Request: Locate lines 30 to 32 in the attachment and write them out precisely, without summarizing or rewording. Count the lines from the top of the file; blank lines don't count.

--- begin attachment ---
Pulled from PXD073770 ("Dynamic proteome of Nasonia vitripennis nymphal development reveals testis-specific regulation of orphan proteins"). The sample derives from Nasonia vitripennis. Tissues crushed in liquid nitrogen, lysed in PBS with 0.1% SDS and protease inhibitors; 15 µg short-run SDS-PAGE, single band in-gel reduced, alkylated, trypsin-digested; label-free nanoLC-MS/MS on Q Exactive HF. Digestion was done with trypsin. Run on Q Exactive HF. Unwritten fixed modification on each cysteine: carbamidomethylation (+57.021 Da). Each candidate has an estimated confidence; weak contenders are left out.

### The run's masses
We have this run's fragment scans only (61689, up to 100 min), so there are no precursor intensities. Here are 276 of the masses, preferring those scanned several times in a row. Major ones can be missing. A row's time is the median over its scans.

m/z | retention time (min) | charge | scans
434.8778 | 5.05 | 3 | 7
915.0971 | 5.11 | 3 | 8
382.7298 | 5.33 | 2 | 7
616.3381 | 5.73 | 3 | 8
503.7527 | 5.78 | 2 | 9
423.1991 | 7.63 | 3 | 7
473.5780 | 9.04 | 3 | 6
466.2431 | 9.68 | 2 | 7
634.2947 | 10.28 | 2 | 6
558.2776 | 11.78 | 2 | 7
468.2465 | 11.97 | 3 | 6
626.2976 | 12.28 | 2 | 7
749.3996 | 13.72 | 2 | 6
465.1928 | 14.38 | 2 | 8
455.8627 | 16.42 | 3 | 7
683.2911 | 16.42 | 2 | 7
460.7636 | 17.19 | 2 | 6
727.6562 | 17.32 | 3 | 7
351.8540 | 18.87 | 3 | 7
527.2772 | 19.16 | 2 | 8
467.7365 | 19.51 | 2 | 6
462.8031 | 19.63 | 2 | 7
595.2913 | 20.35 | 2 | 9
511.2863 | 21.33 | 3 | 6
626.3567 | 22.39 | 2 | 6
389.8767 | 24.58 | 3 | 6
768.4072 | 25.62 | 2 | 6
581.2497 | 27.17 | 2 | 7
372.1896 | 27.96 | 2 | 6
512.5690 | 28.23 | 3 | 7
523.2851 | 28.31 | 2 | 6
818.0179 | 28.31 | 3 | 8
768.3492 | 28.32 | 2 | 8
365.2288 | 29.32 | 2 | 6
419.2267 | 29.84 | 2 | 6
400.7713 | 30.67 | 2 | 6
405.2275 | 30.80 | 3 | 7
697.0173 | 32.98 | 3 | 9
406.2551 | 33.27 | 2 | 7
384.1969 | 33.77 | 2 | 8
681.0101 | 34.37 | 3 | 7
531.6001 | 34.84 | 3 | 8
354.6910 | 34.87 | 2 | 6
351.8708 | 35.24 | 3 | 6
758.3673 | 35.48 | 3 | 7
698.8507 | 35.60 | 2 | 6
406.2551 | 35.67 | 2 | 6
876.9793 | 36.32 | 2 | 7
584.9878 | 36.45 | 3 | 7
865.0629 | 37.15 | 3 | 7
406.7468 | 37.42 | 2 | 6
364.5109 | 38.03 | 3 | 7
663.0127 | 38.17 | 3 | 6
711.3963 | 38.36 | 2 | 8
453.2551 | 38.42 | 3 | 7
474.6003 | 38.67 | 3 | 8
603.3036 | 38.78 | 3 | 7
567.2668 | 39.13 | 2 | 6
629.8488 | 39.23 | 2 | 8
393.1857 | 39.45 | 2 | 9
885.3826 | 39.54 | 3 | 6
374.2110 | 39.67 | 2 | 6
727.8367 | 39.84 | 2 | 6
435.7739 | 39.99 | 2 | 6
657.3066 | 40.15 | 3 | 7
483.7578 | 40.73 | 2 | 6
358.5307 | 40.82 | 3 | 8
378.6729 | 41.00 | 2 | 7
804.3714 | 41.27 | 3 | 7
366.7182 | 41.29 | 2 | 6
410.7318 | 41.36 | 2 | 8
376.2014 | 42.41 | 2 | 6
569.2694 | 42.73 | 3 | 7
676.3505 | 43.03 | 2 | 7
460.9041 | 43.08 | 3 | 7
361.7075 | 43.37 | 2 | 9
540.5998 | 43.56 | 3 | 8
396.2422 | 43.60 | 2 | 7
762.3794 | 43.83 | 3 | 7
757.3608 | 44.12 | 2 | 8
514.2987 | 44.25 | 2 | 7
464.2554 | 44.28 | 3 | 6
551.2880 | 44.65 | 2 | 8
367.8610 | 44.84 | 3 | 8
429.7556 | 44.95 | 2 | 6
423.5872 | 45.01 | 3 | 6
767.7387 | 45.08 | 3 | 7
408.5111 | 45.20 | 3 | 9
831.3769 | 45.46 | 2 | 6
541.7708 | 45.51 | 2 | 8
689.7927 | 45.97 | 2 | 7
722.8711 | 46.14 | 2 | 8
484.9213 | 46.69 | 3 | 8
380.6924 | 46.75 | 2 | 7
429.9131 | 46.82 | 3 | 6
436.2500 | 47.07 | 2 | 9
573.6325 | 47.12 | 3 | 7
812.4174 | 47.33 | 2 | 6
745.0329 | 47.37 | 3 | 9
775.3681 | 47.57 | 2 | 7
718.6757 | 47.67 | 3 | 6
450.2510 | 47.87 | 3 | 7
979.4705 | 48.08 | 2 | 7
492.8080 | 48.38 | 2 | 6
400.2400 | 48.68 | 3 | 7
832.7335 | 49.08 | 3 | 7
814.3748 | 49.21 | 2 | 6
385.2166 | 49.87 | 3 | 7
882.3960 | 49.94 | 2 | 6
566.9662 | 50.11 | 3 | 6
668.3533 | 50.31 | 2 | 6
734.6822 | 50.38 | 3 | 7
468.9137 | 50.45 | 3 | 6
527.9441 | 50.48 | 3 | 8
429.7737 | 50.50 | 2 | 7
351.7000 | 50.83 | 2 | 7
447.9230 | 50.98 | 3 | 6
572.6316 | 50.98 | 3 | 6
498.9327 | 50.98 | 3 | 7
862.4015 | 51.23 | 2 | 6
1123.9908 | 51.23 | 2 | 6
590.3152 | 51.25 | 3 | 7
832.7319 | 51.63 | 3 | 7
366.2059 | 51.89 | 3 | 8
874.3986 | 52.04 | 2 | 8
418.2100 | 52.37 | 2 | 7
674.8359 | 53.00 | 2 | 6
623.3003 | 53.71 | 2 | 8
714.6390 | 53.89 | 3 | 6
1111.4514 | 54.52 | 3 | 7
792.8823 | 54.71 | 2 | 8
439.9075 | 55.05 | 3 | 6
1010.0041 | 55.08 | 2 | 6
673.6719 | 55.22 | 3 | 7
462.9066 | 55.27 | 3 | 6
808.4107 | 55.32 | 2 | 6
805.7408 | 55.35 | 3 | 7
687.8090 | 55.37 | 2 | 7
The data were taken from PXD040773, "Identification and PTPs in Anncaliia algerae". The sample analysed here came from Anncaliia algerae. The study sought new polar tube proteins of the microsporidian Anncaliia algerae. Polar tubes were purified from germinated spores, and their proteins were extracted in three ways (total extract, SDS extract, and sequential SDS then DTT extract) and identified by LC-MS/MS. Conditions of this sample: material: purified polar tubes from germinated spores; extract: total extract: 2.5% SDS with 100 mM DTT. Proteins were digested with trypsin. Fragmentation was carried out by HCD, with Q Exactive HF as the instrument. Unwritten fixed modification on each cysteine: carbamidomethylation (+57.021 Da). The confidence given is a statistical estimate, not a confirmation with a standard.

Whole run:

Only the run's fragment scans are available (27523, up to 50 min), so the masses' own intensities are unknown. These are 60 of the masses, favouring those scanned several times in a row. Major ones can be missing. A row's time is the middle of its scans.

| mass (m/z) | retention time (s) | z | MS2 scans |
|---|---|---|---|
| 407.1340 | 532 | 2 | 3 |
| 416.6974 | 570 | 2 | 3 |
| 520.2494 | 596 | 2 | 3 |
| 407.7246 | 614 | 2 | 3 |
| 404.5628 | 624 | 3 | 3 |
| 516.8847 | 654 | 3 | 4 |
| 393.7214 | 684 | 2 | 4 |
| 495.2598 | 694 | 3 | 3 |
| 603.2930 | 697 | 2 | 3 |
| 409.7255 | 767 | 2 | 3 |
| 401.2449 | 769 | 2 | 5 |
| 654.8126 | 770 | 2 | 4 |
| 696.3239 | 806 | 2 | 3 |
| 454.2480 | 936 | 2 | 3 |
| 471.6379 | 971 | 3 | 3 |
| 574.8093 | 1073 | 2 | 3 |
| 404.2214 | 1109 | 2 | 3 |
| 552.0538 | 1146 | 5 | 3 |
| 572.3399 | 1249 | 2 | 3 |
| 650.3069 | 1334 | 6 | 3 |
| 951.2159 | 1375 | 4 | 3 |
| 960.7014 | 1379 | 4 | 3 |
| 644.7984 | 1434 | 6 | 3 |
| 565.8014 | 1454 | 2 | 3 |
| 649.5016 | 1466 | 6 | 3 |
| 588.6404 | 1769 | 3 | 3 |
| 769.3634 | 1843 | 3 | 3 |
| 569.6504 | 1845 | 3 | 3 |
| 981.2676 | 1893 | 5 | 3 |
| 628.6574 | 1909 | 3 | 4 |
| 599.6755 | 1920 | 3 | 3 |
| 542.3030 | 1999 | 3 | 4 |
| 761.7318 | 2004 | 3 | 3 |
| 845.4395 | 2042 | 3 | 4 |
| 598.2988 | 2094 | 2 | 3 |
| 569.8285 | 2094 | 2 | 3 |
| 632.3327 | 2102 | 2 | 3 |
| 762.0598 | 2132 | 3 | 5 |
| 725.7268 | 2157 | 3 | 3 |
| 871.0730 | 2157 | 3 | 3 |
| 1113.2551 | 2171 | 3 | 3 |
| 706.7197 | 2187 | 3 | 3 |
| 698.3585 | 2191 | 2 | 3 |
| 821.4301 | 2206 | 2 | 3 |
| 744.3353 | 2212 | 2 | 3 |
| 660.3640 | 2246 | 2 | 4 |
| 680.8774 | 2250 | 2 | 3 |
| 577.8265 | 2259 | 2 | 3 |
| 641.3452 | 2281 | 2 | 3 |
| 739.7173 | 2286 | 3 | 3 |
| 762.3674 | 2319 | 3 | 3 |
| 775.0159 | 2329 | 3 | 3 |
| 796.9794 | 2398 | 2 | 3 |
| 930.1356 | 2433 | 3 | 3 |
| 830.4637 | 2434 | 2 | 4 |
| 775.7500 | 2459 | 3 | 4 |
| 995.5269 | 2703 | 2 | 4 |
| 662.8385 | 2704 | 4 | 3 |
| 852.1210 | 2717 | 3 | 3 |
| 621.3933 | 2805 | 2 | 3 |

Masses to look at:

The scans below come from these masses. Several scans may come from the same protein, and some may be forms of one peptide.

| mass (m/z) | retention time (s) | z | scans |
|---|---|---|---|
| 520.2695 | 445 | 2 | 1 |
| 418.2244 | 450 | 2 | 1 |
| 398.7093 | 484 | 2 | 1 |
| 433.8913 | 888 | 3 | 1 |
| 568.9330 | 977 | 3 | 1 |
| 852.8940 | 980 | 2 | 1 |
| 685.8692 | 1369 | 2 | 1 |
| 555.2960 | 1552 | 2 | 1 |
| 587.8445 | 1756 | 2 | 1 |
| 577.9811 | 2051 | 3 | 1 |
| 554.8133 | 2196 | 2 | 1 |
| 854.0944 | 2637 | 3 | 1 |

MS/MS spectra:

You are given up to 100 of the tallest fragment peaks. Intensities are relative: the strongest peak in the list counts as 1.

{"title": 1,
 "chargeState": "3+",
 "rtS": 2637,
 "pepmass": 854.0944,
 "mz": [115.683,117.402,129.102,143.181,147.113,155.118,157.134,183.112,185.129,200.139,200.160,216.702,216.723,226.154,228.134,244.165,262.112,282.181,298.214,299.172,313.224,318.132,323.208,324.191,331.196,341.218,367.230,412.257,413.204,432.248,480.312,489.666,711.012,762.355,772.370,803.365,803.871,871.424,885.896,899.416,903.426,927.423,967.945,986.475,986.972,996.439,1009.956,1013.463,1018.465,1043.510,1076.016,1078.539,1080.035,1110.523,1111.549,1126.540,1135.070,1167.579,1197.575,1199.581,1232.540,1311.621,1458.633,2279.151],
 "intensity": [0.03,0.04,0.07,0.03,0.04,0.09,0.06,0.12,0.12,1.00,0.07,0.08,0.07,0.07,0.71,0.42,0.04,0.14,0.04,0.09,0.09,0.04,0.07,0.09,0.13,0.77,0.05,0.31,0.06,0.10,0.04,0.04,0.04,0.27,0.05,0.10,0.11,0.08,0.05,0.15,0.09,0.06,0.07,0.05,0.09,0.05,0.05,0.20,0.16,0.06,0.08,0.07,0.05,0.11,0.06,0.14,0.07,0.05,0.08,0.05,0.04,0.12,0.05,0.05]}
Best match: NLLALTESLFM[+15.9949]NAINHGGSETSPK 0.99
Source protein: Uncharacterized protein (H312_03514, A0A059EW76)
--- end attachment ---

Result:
389.8767 | 24.58 | 3 | 6
768.4072 | 25.62 | 2 | 6
581.2497 | 27.17 | 2 | 7